The Colgate Scene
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Victory Faust: The Rube Who Saved McGraw's Giants
By Gabriel Schechter '73, Charles April Publications, Los Gatos, CA, 2000. 274 pp.
Meet Charles "Victory" Faust, the Kansas farmer who turned the baseball world upside down. Spurred by a fortune teller, Faust became John McGraw's invincible good luck charm, helping the New York Giants win pennants while pursuing his own pitching dreams.
"I have been obsessed by the story of Victory Faust for more than 20 years. In 1977 I reread Lawrence S. Ritter's book in preparation for teaching a course in baseball literature at the University of Montana. Faust's improbable feat grabbed me, and within six months I wrote a novel based on Faust. I modernized it, called him Invincible King instead of Victory Faust, and gave him to the Cubs, who then as always seemed in dire need of some supernatural force to bring them a pennant. The novel had its moments, but it went unpublished . . .
Before long, it was that the true adventures of Victory Faust were much more fascinating than the ones I was trying to invent for Invincible King. Exit King.
By luck, I soon met John Holway, one of the two people who had done significant research on Faust. He acquainted me with the other, Thomas Busch. Like members of an obscure cult, we compared our separate findings and agreed that they raised more questions than they answered. Encouraged to explore further, I found many of the answers. Not all of them, but enough to use inference, extrapolation, and educated guesswork to piece the available parts of the puzzle into a portrait of Faust that makes sense."
-- From Gabriel Schechter's introduction
Twelve Men Down
In Colonial days Massachusetts turned to the sea for its livelihood and its means of travel. With the growth of coastal and deepwater fleets, many trips ended in disaster along her shores. The loss of lives and property was so heavy that a group was formed in Boston, the Massachusetts Humane Society. Its work up to World War II is an important part of this story and was the model for the U.S. Life-Saving Service. This is a book about rescues near the coast by men who rowed small boats into mountainous waves, often in the bitterly cold weather, because there were people in danger. Their motto was: "You have to go out: You don't have to come back." Many of them did not come back -- at Peaked Hill Bars, Shovelful Shoal, Plum Island, Cutty-hunk and Manomet Point. Here are their stories of dedication and selfless devotion to a human cause. From Martha's Vineyard and Cutty-hunk Island to Salisbury Beach -- the entire coast of Massachusetts -- there were small stations with surfboats and breeches buoys and fearless men of the sea to bring to safety those in shipwrecks. This is the only book on that story.
-- From the dust jacket
Robert Farson, a former journalist and college professor, has written three books.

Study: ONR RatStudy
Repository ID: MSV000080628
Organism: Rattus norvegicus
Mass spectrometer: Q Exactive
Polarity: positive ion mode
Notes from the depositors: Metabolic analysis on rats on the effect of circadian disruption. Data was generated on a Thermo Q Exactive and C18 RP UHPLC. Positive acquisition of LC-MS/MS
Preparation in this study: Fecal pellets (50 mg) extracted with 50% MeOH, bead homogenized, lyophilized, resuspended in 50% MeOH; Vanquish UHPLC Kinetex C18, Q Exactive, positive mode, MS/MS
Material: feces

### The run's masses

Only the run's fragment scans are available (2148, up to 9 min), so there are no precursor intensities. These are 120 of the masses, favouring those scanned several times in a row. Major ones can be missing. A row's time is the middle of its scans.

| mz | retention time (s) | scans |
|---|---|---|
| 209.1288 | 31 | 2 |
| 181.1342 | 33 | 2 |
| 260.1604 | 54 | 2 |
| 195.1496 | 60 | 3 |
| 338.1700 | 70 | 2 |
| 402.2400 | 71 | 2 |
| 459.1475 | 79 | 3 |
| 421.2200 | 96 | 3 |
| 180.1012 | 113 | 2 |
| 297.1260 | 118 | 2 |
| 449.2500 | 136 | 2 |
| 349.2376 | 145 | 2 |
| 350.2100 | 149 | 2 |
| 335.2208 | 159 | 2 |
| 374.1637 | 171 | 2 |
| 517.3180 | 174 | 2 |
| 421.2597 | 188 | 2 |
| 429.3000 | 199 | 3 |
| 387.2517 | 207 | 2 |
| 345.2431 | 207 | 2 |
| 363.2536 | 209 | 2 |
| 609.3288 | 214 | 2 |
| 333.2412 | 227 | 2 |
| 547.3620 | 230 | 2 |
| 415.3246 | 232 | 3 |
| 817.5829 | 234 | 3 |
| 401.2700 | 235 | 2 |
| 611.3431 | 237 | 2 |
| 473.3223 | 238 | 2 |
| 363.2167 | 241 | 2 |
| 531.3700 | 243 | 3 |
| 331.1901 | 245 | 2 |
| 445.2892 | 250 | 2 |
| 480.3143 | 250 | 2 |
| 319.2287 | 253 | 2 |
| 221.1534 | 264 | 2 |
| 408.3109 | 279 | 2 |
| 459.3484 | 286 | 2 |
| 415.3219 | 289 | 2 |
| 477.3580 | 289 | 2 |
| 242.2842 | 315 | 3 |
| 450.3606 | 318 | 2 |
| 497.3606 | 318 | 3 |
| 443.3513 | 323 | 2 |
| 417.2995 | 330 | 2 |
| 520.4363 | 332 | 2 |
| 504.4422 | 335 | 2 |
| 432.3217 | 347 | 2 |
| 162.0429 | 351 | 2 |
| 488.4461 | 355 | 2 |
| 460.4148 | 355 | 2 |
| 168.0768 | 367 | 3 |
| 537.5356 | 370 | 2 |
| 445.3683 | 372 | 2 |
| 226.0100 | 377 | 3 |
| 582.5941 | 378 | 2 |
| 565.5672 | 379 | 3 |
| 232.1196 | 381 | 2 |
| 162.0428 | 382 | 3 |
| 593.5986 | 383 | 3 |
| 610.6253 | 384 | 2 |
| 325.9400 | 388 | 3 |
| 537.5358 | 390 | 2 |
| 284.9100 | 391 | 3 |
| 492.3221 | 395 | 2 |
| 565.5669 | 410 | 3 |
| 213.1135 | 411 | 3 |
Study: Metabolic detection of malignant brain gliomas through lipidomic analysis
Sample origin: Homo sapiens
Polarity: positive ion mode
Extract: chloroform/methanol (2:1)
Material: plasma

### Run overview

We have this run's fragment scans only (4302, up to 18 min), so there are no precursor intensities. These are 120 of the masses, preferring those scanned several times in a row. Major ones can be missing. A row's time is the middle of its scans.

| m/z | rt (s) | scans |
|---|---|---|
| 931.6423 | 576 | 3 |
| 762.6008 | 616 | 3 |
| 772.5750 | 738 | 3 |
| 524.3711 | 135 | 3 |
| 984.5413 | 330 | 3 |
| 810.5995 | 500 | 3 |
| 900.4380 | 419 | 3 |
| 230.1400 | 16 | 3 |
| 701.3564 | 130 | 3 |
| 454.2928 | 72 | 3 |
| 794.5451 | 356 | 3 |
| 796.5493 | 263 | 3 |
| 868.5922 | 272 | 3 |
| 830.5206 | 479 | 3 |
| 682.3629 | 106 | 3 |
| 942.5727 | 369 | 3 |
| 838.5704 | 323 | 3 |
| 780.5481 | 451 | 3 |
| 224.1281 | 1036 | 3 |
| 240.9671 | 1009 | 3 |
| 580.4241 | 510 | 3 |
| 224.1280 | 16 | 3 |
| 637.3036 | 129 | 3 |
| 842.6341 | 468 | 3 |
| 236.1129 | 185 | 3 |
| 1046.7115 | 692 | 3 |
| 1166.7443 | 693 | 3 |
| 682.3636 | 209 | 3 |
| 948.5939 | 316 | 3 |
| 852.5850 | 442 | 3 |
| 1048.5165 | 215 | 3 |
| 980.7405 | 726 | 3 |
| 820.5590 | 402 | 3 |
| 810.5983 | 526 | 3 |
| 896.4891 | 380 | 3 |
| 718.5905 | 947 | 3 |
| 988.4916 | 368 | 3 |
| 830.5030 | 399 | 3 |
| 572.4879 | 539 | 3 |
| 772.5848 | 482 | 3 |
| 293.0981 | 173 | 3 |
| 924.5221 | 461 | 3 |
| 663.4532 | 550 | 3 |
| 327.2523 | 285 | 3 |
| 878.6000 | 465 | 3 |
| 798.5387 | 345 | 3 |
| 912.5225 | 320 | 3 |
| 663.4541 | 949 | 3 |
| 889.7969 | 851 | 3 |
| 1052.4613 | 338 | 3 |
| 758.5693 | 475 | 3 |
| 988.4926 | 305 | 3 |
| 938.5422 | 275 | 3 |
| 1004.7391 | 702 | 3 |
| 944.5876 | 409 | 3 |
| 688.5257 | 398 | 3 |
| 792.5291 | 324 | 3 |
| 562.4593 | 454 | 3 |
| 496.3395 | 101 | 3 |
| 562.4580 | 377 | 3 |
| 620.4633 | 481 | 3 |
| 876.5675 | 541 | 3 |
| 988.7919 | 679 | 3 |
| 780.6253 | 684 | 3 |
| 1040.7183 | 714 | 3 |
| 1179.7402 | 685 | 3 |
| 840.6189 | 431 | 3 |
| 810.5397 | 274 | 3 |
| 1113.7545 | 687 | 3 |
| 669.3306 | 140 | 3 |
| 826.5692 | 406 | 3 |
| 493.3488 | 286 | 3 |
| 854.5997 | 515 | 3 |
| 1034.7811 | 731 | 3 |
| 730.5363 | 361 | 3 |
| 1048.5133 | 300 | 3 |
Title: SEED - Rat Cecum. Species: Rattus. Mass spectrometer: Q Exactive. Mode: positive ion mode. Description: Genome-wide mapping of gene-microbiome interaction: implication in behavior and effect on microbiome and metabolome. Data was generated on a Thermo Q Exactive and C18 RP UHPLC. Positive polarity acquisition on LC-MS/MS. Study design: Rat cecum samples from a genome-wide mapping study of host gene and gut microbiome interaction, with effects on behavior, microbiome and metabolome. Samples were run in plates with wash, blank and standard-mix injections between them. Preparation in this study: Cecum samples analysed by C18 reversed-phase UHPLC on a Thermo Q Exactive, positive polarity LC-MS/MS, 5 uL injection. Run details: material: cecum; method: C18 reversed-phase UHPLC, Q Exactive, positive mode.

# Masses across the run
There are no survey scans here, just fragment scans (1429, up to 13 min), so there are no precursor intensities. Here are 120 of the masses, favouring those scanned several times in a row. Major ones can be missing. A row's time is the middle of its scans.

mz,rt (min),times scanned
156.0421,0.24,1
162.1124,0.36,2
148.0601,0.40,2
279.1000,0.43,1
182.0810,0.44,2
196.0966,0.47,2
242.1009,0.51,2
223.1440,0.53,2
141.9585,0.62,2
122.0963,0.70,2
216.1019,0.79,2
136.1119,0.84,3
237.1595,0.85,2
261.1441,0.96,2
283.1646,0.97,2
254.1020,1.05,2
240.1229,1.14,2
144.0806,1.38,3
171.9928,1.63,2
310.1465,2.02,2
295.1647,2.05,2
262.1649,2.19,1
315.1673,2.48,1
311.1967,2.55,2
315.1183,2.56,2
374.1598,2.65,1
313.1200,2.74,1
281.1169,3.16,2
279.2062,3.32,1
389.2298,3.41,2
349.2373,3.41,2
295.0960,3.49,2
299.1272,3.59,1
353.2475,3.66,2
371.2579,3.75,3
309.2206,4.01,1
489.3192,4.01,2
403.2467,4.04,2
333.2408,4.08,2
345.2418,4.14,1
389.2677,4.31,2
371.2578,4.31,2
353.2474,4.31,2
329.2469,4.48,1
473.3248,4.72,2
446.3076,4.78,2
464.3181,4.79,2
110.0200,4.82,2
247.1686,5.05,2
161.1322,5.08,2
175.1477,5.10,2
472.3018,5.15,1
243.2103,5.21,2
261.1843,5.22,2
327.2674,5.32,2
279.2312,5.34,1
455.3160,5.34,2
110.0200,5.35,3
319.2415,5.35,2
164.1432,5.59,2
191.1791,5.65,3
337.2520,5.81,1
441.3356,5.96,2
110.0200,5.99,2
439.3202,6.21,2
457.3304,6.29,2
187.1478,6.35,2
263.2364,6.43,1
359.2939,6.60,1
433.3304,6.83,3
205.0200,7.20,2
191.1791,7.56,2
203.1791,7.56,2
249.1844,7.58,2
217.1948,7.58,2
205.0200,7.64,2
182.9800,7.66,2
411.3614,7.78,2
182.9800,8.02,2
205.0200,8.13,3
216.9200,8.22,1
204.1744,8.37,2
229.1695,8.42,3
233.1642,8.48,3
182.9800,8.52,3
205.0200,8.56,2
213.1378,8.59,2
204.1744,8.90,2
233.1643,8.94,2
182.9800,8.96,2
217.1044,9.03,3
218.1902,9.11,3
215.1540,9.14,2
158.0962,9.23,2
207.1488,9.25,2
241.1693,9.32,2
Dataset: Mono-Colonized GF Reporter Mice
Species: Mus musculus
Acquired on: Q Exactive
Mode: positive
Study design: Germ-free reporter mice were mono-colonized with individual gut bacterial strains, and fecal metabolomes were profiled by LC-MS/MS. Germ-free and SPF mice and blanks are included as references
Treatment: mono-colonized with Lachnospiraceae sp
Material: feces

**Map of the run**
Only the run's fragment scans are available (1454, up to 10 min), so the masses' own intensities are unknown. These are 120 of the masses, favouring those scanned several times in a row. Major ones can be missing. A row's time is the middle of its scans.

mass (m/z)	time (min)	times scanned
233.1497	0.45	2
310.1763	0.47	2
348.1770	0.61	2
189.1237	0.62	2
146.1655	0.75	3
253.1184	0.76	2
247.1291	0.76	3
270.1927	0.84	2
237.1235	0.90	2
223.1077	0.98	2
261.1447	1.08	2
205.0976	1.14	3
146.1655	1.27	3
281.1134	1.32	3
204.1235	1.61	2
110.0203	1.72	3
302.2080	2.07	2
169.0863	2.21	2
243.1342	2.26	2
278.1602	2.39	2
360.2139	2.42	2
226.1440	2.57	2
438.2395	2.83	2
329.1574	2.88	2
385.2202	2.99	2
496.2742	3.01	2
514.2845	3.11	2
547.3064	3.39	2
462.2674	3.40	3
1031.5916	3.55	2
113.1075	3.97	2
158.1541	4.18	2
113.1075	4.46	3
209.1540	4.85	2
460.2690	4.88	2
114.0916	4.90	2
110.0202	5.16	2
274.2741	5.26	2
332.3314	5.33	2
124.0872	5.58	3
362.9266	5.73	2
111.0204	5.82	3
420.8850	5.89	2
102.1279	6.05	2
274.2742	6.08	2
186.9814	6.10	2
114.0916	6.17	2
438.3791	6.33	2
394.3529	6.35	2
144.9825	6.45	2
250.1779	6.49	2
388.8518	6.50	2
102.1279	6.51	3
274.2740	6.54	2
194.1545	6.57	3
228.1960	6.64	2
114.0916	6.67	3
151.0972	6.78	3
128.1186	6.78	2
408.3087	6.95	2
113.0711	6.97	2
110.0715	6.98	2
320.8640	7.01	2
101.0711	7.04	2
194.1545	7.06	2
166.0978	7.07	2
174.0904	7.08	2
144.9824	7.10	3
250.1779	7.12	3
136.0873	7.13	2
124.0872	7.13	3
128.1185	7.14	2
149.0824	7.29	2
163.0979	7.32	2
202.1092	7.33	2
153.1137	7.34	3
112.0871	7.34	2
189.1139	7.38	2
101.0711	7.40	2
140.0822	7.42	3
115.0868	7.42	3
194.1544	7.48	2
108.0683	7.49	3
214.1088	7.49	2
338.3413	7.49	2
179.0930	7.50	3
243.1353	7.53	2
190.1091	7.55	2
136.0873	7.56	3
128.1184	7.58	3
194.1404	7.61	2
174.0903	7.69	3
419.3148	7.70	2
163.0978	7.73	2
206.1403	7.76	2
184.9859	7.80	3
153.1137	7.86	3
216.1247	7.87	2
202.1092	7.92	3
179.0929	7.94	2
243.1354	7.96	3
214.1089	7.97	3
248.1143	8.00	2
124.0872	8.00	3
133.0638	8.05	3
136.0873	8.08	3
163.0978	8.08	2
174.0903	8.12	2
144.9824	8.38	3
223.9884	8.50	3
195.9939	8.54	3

The Memory of the Eyes: Pilgrims to Living Saints in Christian Late Antiquity
Pilgrims in the deserts of Egypt and the holy land during the fourth and fifth centuries A.D. often reported visiting holy people as part of their tours of holy places. This is the first comprehensive study of pilgrimage to famous ascetics of Christian late antiquity. Through an original analysis of pilgrim writings of this period, Georgia Frank discovers a literary imagination at work, one that both recorded and shaped the experience of pilgrimage to living saints. Taking an important new approach to these texts, Frank finds in them a record of the writers' and readers' spiritual expectations and uses fresh insights to add substantially to our understanding of the purposes and practices of pilgrimage.
-- From the dust jacket
Georgia Frank is assistant professor of philosophy and religion.
Seeing the Franklin D. Roosevelt Home and Museum with Julian Padowicz
When he found that arthritic knees prevented his 82-year-old father-in-law from completing their tour of the Franklin D. Roosevelt Home and Museum in Hyde Park, N.Y, Padowicz says, he realized that there must be many other people who, for one reason or another, were not able to see such historic sites with their own eyes. A retired documentary filmmaker who has recently turned to the writing and recording of books on audiotape, Padowicz decided to become the eyes for these people, many of them visually impaired, by describing the exhibits in audio. But, as he explains, the project soon took on a life of its own.
The result is a six-hour audio-book that is a biography of these two historic figures and an account and explanation of such events as the Great Depression, the New Deal and World War II. Padowicz readily admits that this book probably contains no new historical insights for scholars. But, as with much of his other work, he believes that it makes a serious subject accessible and interesting to the average reader or, in this case, listener. "I think that it will be of particular value to high school and college students who want a better understanding of that period in time which, to them, must seem like ancient history," he says. "But there are also many adults who would like a better understanding of the Roosevelt years, particularly in light of FDR's high placement on many recent `Man-of-the-Century' lists."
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